Leaders Call For End To War Most People Have Forgotten About
If it weren’t for this statement coming out of the G-20 Summit, I wouldn’t have known that Armenia and Azerbaijan were still fighting:
The presidents of the United States, Russia and France issued a joint statement on Monday calling for a peaceful settlement to the more than 20-year war between Armenia and Azerbaijan over the disputed territory of Nagorno-Karabakh.
Clashes along the Azerbaijan-Armenia border have intensified in recent weeks, with soldiers killed on each side. The renewed fighting, in violation of prior ceasefire agreements, has stirred fears of wider bloodshed and drawn international condemnation.
The statement issued by the three presidents, Barack Obama, Vladimir V. Putin and François Hollande, at the Group of 20 meeting in Mexico, faulted the leaders of Armenia and Azerbaijan for not following steps toward an agreement urged last year. The statement called on them to move swiftly to make “the important decisions necessary to reach a lasting and peaceful settlement.”
The United States, Russia and France co-chair the Minsk Group, which was created in 1992 by the Organization for Security and Cooperation in Europe to help settle the Nagorno-Karabakh dispute.
“Military force will not resolve the conflict and would only prolong the suffering and hardships endured by the peoples of the region for too long,” the presidents said. “Only a peaceful, negotiated settlement can allow the entire region to move beyond the status quo toward a secure and prosperous future.”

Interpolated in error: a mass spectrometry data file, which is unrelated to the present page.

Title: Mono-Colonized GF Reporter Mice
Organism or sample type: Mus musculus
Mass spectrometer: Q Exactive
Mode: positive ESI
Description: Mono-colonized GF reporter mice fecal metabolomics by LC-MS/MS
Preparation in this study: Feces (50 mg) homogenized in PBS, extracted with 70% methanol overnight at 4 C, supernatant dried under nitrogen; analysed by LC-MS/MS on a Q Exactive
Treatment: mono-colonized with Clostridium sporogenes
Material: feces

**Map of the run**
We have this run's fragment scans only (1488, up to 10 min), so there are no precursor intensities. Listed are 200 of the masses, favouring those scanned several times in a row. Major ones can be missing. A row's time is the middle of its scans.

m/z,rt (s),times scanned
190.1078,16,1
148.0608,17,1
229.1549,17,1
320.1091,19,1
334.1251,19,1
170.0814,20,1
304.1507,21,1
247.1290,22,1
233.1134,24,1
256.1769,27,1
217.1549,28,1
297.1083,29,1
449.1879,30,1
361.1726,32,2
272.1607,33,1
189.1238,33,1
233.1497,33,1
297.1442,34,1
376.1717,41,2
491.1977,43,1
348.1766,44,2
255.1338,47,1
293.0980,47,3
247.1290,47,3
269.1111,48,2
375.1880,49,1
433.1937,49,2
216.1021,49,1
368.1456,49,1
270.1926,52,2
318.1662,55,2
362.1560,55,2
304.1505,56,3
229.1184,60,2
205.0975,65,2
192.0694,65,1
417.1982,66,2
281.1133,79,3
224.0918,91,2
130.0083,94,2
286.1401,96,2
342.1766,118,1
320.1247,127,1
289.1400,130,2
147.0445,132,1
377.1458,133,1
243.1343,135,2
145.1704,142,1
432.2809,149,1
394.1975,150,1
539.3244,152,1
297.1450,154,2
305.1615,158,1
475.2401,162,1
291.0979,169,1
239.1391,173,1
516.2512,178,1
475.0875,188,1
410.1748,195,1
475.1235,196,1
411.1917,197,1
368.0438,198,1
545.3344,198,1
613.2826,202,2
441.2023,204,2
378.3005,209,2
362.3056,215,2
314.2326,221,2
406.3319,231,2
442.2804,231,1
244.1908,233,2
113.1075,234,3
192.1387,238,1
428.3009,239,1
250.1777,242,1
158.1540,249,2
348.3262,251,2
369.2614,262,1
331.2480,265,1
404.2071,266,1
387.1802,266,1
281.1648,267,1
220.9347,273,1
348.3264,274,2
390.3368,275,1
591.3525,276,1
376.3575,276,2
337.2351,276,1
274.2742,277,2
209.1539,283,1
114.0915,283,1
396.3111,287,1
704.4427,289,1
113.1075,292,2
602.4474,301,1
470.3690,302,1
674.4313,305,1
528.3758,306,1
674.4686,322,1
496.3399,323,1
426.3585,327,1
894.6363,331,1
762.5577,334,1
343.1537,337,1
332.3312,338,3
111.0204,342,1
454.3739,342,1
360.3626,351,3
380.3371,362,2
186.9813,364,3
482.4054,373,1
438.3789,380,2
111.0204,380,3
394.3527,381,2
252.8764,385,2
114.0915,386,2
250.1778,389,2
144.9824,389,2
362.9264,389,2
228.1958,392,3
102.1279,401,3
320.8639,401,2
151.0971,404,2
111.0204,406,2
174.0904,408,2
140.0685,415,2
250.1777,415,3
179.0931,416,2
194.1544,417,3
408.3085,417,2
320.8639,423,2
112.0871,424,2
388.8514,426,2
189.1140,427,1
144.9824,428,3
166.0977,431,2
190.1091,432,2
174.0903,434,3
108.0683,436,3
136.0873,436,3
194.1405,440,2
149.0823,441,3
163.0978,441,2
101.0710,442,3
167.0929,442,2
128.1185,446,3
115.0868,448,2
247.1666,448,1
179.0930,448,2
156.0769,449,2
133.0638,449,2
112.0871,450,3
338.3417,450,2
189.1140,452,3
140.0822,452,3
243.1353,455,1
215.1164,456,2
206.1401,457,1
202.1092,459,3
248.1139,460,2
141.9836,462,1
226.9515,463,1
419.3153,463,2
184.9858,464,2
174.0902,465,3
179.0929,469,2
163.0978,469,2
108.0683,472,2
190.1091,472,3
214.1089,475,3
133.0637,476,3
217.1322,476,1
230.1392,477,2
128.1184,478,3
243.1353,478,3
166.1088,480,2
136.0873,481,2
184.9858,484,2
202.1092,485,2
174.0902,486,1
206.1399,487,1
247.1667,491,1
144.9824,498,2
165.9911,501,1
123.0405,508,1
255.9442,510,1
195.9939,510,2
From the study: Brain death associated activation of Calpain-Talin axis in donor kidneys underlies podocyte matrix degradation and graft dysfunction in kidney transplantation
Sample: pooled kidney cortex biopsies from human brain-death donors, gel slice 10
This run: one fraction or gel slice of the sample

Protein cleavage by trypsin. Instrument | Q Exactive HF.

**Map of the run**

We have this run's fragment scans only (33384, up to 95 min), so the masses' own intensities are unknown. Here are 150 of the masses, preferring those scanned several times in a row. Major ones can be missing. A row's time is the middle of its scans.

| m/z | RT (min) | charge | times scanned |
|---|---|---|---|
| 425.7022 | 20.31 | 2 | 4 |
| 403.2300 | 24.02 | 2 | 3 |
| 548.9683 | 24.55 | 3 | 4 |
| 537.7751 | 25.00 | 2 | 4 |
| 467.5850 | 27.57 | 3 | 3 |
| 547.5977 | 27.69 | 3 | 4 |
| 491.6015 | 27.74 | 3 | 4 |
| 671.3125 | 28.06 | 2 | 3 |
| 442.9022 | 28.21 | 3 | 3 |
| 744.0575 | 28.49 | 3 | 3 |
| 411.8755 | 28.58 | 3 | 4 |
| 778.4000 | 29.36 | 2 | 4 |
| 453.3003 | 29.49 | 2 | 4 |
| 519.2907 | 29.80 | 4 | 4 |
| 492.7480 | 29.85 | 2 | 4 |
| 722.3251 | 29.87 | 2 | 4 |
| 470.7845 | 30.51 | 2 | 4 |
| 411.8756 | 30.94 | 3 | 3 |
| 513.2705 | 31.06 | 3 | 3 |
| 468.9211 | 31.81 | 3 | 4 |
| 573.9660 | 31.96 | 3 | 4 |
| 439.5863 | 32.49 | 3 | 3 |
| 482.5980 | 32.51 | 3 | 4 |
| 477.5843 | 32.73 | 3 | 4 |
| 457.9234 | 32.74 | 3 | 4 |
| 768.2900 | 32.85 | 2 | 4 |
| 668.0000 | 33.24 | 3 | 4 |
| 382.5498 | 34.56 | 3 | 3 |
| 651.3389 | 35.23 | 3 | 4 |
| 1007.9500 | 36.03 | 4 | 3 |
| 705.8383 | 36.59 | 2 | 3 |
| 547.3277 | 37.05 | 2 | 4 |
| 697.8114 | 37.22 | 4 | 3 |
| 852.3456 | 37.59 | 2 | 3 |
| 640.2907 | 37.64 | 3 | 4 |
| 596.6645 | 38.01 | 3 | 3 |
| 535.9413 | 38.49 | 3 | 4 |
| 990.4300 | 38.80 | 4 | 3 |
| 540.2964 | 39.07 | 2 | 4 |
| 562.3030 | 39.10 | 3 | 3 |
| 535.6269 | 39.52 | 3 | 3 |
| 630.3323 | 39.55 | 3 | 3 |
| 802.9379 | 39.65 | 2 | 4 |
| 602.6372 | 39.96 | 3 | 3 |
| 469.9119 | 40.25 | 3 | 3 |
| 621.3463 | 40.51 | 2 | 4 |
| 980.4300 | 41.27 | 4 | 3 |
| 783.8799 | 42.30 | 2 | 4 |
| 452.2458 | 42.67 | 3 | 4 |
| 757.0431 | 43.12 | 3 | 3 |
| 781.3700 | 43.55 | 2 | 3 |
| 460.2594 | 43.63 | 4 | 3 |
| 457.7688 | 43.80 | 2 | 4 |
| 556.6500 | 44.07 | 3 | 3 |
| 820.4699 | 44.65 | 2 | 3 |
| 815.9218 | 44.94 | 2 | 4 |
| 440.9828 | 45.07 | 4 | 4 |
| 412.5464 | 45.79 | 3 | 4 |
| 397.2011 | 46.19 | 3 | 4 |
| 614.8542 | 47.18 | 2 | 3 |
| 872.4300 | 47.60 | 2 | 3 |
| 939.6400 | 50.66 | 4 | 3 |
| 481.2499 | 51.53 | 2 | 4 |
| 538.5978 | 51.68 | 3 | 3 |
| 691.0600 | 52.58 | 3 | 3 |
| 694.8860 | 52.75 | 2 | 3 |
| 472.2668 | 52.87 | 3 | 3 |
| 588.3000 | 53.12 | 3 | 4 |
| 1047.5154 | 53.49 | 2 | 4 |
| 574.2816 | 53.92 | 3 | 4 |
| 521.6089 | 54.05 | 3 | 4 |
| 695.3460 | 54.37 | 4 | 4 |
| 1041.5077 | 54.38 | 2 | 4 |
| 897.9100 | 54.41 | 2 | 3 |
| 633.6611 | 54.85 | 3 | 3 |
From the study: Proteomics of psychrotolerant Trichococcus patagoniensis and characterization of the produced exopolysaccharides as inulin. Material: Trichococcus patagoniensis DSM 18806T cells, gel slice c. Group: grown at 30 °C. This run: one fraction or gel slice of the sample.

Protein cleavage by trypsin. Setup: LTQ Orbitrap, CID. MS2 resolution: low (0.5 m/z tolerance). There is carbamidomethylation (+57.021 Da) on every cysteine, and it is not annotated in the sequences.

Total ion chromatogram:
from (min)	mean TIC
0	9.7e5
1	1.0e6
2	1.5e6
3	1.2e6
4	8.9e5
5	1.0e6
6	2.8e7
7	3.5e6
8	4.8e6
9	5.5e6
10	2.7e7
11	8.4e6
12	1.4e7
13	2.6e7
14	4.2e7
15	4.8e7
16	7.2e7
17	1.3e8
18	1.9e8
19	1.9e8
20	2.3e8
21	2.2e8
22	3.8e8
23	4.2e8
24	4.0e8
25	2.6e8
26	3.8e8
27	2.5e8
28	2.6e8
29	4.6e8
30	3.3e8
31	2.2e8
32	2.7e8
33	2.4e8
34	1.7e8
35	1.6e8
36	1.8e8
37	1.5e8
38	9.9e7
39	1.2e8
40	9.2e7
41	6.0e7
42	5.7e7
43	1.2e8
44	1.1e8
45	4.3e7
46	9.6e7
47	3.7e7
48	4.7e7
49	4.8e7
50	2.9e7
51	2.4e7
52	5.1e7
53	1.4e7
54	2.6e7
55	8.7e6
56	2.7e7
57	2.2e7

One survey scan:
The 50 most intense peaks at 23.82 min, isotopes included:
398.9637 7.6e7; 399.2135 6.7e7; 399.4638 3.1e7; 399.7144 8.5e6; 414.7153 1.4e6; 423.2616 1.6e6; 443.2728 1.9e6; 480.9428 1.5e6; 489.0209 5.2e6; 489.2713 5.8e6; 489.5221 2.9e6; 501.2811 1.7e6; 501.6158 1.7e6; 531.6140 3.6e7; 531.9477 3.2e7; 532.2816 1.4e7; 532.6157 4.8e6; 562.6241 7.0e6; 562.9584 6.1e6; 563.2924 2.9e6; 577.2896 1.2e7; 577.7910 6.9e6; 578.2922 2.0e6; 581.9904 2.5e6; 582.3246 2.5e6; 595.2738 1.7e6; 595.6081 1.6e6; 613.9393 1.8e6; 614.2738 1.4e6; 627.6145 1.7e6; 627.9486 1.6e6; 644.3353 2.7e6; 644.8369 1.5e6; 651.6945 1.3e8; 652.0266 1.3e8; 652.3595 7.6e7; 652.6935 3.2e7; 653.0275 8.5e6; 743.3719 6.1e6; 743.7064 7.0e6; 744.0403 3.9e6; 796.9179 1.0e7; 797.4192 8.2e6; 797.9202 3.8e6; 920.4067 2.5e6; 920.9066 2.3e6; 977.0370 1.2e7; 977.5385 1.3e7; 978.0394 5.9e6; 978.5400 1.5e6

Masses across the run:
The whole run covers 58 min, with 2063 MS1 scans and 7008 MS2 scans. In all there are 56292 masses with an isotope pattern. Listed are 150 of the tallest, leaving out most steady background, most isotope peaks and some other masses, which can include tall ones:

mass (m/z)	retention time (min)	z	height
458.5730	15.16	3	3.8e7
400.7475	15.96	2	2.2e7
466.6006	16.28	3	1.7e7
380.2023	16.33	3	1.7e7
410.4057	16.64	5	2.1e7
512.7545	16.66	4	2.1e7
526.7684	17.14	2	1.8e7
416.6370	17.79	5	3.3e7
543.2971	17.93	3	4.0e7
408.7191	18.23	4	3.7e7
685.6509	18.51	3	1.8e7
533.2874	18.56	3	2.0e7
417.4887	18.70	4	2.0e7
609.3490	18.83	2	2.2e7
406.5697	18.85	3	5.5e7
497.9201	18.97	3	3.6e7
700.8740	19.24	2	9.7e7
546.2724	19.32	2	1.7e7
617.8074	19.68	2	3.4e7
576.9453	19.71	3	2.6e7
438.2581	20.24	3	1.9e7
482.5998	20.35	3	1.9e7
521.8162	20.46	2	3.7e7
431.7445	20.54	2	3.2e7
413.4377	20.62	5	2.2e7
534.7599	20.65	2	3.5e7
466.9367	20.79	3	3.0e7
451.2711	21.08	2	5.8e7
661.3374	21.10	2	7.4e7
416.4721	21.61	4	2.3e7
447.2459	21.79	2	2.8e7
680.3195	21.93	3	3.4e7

The unity on addressing the Nagorno-Karabakh conflict provided a glimmer of consensus between Mr. Obama and Mr. Putin whose face-to-face meeting on Monday was largely characterized by their disagreement over how to handle the conflict in Syria.
The Nagorno-Karabakh dispute, however, has proved largely intractable. The statement in Mexico followed an earlier meeting on Monday in Paris between ambassadors from the United States, Russia and France and the foreign ministers of Armenia and Azerbaijan. The meeting seemed to yield little progress.
Well, to be fair, when a war has been going on for two decades statements from diplomats typically aren’t going to accomplish much.